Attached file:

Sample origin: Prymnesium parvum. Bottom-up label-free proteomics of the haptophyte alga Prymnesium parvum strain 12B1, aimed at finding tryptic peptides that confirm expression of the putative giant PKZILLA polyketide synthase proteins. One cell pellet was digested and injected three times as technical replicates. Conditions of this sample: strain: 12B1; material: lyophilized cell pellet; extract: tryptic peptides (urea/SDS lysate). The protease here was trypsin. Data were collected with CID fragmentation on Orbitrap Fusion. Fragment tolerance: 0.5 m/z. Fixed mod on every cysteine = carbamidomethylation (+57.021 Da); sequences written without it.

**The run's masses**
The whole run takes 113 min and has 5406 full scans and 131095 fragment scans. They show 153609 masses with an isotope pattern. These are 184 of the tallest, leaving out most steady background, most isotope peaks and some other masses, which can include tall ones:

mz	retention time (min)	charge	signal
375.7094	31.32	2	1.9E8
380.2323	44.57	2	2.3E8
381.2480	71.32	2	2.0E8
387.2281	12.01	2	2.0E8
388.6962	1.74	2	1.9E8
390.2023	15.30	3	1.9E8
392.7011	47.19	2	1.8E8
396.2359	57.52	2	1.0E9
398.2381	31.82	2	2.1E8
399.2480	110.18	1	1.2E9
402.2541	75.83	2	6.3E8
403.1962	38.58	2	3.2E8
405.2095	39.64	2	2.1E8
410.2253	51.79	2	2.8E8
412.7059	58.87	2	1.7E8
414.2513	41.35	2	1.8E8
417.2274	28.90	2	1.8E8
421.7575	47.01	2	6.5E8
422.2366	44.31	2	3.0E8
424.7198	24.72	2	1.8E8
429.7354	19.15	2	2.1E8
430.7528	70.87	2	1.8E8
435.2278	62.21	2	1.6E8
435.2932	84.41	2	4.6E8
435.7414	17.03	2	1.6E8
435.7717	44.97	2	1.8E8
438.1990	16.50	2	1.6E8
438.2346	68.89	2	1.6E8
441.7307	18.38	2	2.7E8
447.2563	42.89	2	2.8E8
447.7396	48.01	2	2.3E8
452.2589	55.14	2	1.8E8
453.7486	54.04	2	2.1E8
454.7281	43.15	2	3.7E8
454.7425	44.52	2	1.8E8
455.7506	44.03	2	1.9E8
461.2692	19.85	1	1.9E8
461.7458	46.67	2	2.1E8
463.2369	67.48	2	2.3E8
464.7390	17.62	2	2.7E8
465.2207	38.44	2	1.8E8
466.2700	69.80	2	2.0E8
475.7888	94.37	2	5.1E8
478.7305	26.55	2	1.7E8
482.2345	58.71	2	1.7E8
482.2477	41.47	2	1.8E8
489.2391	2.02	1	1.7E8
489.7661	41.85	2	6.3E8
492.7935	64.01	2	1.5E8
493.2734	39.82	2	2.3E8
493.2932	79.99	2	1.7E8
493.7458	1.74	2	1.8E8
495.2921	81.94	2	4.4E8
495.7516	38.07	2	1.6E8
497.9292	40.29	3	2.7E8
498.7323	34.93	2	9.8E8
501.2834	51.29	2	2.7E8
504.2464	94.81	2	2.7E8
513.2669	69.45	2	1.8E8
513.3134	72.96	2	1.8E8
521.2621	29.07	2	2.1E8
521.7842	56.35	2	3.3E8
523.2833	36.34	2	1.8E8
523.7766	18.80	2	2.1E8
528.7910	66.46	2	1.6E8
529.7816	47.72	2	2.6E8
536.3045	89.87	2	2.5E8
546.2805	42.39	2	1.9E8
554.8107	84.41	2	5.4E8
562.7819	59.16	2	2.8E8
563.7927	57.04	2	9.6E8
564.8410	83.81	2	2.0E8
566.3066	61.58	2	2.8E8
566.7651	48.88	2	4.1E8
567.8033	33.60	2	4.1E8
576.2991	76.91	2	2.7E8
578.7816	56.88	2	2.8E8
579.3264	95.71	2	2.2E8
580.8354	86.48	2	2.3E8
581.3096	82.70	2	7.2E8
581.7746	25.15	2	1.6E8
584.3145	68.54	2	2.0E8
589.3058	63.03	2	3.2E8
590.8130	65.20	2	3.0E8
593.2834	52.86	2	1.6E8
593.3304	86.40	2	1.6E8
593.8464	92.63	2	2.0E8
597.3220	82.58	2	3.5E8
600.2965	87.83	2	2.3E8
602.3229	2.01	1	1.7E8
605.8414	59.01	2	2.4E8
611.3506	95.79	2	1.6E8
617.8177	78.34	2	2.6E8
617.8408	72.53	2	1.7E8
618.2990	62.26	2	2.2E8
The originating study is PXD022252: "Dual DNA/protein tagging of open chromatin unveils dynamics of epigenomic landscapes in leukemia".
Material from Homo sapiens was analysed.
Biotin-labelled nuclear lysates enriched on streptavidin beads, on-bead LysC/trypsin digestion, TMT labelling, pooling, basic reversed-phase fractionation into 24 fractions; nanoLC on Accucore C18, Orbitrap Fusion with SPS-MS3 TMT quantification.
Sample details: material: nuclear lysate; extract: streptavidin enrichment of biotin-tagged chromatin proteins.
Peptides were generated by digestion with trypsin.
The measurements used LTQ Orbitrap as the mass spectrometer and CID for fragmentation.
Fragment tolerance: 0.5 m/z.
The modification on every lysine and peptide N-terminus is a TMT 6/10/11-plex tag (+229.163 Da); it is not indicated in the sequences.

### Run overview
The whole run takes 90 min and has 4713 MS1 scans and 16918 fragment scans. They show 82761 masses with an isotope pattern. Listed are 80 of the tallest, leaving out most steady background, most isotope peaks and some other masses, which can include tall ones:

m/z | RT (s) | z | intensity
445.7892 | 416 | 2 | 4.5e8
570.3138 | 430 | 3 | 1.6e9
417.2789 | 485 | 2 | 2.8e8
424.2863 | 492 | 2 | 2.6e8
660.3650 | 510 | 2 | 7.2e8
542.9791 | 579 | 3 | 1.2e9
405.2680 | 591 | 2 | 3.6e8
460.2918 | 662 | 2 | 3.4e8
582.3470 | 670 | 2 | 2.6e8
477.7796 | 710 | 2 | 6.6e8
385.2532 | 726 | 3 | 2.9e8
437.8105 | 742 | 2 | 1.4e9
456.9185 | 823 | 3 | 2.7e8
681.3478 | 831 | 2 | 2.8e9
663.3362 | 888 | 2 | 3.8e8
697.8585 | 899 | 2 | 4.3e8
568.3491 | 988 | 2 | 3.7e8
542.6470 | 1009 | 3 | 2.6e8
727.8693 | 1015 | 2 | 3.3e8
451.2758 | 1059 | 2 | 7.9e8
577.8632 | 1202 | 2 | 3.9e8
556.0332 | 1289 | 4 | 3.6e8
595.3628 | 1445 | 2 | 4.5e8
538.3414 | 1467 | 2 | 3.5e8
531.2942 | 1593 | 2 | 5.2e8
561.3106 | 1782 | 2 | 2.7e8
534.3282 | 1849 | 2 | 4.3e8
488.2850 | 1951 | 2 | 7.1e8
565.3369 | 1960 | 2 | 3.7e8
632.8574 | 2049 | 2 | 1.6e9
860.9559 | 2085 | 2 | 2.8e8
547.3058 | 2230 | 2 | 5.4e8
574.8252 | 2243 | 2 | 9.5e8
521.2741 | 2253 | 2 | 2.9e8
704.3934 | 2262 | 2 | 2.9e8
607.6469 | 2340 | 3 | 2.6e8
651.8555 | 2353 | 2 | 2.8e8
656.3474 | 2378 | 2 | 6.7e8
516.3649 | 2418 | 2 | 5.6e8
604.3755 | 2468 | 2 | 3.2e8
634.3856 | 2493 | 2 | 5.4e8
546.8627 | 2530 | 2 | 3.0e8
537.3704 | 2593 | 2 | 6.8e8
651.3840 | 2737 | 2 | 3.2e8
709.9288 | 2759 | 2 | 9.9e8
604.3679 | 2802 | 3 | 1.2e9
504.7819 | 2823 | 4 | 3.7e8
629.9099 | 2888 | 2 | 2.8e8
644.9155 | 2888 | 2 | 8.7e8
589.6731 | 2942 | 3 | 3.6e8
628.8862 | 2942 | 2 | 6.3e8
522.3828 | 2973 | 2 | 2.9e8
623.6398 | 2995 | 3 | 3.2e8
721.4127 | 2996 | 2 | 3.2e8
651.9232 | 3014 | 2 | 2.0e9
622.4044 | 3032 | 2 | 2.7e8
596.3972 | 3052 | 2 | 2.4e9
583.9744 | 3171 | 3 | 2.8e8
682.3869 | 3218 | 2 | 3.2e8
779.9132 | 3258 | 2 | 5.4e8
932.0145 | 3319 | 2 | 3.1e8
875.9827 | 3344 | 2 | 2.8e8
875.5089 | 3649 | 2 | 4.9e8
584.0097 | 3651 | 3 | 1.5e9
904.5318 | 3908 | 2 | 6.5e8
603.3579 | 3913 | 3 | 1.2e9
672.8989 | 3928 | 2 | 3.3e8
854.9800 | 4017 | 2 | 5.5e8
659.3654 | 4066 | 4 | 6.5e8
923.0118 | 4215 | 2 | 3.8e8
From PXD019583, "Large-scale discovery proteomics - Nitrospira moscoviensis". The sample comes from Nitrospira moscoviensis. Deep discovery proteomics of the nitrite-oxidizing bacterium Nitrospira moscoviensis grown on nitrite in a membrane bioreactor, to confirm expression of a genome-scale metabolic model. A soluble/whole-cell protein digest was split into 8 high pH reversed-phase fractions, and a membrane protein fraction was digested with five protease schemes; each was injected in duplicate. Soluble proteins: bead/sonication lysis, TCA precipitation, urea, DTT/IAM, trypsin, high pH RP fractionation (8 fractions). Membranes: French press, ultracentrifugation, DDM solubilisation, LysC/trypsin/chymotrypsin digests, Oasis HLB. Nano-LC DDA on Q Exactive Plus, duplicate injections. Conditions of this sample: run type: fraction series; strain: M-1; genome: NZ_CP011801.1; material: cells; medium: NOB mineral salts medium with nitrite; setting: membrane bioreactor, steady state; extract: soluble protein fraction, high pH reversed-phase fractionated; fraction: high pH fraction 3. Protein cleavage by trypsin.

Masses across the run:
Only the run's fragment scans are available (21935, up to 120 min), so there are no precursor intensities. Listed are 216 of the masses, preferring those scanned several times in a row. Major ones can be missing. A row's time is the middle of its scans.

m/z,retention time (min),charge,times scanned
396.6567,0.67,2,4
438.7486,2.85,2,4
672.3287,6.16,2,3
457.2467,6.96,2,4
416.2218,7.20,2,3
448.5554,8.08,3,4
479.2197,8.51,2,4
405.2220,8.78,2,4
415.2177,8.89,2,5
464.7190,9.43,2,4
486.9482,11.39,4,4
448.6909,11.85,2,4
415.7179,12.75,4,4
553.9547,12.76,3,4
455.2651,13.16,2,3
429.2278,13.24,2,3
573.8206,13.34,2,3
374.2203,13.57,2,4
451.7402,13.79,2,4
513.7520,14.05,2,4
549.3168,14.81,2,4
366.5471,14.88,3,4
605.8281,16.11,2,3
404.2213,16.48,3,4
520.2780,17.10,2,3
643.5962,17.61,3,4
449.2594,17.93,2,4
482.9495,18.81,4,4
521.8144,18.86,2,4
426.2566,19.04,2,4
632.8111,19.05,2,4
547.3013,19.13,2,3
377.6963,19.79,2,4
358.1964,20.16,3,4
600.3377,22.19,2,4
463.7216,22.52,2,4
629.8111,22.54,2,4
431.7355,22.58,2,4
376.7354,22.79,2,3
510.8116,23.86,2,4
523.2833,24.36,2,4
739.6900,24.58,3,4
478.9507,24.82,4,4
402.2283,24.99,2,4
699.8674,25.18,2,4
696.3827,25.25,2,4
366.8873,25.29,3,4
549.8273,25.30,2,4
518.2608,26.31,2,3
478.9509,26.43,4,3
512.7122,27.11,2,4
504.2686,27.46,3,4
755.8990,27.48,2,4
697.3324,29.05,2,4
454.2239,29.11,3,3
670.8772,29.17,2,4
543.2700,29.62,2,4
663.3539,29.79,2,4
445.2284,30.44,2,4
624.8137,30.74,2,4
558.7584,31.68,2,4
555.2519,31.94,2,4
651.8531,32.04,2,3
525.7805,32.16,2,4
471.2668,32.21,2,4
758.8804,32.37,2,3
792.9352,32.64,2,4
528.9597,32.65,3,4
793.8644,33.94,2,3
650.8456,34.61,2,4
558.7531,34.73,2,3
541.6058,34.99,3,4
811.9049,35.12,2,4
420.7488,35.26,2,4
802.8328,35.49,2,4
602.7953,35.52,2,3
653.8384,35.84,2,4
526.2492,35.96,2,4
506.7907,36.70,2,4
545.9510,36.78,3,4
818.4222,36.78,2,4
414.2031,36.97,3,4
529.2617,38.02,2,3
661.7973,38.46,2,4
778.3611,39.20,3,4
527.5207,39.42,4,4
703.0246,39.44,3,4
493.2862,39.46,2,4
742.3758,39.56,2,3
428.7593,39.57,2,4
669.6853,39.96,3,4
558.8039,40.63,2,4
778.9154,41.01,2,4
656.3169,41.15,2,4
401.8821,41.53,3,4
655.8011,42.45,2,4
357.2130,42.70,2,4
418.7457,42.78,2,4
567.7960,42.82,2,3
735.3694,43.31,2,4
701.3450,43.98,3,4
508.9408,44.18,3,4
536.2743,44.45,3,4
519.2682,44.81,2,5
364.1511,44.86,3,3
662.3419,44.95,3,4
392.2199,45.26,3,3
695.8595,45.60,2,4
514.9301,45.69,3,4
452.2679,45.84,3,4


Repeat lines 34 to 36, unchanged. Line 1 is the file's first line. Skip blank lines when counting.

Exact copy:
447.2563	42.89	2	2.8E8
447.7396	48.01	2	2.3E8
452.2589	55.14	2	1.8E8